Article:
• Name references. If you mention the name “Darren Rowse,” refer to him as “Darren” or “Rowse” in the remainder of the text. Don’t alternate between the two.
  • Hyphenated words. If you use the word “copy-editor,” don’t write it elsewhere in your post as “copy editor” or “copyeditor.”
  • Spelling. If you write the name “Stefanie,” don’t also spell it “Stephanie” when you refer to the same individual again.
  • Numbered items. If you promise “Five Tips” in your headline, list five distinct tips in your post.
  • Paragraph breaks. Make sure that paragraphs don’t accidently run together after your publish.

13. You use vague words

Edit words from your first draft until they are refined and specific. Each sentence should be crisp and clear.

14. You confuse plurals and possessives

I’ve even written “letter’s” in first draft copy when I intended to write “letters.” Pay attention to apostrophes and plural words when proofreading to double-check that they are used correctly.

15. You include too many links in posts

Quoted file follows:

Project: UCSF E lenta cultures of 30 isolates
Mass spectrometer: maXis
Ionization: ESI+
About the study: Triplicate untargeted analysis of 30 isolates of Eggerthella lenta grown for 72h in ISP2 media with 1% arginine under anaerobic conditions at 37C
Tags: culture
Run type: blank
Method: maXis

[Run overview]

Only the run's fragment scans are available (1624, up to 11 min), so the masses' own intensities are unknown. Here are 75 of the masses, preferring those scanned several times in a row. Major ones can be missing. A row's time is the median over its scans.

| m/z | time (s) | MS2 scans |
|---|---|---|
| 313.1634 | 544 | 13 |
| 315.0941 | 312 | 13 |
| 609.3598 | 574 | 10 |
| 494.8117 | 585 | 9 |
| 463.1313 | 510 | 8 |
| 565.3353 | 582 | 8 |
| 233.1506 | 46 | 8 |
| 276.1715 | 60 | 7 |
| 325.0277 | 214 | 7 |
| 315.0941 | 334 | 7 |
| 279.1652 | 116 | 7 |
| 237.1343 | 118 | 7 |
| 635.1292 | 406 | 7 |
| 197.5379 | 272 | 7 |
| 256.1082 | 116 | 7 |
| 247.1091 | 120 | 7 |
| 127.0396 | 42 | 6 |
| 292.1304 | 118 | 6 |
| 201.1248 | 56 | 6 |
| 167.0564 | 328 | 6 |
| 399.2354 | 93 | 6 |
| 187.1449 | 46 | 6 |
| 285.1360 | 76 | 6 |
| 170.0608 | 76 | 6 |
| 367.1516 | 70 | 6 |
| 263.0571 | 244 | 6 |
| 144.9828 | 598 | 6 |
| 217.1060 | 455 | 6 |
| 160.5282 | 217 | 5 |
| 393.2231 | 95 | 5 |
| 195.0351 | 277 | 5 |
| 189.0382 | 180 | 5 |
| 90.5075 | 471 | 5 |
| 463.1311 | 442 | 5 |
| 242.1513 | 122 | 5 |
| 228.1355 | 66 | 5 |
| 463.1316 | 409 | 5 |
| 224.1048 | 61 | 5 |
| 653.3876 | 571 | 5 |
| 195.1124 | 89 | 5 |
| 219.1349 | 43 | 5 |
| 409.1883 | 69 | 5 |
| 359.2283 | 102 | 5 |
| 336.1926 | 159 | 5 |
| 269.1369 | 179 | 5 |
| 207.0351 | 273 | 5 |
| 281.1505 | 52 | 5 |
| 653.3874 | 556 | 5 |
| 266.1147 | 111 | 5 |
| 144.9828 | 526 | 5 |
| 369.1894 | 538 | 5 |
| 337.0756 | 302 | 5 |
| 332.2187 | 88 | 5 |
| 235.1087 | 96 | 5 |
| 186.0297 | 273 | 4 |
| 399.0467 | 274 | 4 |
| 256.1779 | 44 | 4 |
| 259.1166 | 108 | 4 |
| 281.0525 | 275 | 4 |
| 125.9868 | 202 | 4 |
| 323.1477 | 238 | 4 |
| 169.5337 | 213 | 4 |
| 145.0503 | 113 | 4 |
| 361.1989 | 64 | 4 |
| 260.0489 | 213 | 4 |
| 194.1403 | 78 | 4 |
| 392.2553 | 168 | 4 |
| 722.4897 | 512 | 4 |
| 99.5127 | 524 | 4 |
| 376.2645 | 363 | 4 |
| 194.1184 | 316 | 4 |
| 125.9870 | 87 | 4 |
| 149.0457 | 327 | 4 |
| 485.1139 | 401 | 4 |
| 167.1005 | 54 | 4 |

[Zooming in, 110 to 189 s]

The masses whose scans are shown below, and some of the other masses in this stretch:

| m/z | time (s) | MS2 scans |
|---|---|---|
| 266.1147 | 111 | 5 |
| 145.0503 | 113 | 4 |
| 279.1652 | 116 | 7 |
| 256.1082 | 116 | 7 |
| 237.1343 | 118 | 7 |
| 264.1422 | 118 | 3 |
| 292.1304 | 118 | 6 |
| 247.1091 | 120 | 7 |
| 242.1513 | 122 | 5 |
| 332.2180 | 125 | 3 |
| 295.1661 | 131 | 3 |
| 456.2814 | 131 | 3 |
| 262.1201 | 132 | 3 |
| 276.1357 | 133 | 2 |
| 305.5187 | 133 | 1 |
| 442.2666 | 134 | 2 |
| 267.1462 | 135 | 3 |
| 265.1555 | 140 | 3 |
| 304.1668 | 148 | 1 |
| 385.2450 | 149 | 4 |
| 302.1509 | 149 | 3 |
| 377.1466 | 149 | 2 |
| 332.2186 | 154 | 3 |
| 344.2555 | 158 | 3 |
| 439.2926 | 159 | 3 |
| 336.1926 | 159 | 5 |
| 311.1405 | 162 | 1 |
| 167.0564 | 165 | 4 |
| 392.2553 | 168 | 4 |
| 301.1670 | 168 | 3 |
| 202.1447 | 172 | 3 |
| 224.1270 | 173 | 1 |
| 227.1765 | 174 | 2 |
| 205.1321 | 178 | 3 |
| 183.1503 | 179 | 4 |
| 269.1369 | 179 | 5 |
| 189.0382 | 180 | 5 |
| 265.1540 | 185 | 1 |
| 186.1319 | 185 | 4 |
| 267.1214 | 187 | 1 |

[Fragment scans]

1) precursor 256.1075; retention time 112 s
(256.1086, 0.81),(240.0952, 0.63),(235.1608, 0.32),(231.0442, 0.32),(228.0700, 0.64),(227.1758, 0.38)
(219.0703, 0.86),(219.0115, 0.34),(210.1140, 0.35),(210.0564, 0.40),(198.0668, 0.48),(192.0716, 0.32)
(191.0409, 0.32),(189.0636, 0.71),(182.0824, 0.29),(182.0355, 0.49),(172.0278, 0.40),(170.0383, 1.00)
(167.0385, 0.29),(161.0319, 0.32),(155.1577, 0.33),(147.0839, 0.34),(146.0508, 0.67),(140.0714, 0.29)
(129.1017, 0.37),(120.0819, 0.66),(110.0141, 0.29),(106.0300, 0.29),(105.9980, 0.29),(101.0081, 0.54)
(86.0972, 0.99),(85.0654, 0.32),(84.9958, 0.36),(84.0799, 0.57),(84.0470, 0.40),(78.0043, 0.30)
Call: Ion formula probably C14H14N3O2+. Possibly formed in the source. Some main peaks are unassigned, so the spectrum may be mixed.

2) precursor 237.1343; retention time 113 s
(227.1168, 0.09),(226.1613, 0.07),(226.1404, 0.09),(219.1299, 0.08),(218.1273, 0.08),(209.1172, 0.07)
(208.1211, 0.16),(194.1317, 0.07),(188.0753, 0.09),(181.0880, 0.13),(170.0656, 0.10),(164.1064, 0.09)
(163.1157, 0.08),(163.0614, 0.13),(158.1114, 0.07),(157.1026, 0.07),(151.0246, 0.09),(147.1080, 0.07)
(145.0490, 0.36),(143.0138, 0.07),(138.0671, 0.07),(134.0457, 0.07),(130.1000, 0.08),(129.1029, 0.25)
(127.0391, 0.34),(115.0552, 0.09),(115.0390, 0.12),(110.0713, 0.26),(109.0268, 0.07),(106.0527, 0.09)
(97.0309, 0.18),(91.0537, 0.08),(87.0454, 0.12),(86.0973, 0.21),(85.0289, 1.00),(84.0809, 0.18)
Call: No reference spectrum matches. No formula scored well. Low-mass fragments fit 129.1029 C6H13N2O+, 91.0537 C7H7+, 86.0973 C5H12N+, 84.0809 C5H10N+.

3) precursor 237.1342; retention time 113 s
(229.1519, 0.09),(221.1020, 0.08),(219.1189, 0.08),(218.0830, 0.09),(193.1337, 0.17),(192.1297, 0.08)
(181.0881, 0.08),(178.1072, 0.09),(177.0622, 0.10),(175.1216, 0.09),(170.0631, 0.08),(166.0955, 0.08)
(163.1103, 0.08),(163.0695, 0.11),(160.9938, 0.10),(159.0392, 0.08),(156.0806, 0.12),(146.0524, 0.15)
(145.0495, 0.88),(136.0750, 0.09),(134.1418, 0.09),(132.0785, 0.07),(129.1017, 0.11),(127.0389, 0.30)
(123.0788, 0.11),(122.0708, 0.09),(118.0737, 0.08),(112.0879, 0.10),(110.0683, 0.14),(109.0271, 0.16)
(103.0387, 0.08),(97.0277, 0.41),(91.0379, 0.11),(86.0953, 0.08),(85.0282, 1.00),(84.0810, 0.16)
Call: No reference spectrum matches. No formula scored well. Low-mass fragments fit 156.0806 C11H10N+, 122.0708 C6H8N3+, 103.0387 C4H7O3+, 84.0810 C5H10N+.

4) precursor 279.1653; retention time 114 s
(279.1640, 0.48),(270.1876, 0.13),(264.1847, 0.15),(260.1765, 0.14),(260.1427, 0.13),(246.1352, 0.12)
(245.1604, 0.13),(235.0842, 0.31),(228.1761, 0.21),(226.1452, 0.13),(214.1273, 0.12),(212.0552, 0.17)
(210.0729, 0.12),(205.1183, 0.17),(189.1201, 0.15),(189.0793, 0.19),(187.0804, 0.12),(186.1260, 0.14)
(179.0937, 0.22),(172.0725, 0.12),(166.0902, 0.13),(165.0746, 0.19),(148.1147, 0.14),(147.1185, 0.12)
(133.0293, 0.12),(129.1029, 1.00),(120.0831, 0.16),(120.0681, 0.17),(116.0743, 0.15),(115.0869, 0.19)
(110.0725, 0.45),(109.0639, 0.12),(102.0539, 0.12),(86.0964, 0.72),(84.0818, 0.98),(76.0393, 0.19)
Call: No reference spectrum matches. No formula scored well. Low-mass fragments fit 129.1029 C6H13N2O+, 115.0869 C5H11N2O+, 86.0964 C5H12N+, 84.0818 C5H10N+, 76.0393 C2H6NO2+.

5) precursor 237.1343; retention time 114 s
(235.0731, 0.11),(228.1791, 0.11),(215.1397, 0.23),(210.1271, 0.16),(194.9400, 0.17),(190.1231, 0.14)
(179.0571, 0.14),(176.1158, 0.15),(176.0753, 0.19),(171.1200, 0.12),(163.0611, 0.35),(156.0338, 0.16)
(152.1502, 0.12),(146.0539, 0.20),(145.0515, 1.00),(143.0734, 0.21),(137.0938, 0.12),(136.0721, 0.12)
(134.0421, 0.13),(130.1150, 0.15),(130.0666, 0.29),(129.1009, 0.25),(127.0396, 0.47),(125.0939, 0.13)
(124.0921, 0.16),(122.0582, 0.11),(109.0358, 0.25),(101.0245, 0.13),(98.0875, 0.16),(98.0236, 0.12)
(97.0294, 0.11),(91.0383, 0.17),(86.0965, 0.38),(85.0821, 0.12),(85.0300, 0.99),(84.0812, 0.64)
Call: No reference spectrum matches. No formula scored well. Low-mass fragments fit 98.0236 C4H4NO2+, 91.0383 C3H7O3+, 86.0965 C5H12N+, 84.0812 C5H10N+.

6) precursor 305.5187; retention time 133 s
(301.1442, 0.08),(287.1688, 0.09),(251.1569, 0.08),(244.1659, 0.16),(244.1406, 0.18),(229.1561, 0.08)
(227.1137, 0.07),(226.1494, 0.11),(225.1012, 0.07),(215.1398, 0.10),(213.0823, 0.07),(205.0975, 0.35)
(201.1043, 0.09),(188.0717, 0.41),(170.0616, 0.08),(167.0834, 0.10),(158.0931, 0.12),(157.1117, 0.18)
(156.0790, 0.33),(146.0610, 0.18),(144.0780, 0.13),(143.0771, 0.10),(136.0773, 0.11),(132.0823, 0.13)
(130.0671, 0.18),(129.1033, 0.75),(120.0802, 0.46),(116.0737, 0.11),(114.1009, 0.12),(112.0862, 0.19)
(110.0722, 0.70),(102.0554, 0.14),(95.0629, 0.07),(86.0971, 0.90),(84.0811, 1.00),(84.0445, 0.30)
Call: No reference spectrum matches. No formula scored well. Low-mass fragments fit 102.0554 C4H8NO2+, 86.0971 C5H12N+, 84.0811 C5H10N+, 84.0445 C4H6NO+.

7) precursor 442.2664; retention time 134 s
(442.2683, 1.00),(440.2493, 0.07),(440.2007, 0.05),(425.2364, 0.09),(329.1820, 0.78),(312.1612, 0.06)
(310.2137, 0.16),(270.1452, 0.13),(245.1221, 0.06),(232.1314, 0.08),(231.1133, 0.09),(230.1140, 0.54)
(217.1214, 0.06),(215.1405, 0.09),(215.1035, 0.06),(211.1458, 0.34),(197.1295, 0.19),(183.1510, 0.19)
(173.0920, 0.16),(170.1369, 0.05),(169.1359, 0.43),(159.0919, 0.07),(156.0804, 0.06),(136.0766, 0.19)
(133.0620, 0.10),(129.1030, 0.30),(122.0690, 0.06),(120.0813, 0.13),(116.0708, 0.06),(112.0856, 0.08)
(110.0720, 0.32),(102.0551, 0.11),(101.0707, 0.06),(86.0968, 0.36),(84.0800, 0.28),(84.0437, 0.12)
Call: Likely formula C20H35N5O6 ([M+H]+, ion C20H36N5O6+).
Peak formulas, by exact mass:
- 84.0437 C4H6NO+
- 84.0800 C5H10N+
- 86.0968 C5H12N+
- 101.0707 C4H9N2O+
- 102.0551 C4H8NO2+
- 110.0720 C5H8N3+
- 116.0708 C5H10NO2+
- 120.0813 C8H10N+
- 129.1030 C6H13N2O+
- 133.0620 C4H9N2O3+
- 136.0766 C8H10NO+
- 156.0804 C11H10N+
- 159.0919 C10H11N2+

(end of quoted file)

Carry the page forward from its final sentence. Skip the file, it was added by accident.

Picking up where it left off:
Limit links to relevant, useful articles that supplement your writing. Set links to open in new browser tabs or windows, so that readers don’t navigate away from your post.

16. You misuse double and single quotation marks

Use single quotation marks for quotes within double quotation marks.

17. You smother direct quotes

Give direct quotes space, rather than cluttering them within a paragraph. Use block quotes to highlight important information or quotes that you analyze.

18. You make word choice errors

Do you know the difference between the words “compliment” and “complement?” “Premier” and “premiere?” “Stationary” and “stationery?”

Unlike “actual word” typos, you may be unaware that you continually make these writing mistakes. Regardless of your niche, if you don’t use the proper words, you’re going to look like an amateur writer.

19. You use too many bold, italicized, and upper-case letters

They’re unattractive, at best, and look like spam, at worst (similar to excessive punctuation).

20. Your blog’s font is too small, big, or fancy

When I get too aesthetically ambitious, I remind myself of the KISS principle: Keep It Simple, Stupid.

I’m launching a new blog soon and recently had fun browsing Genesis Framework themes for WordPress. (No affiliate link here. Just good stuff!)

There’s a style for every taste, yet all design aspects are simple and straightforward—which ultimately enhance your writing.

21. You publish first-draft copy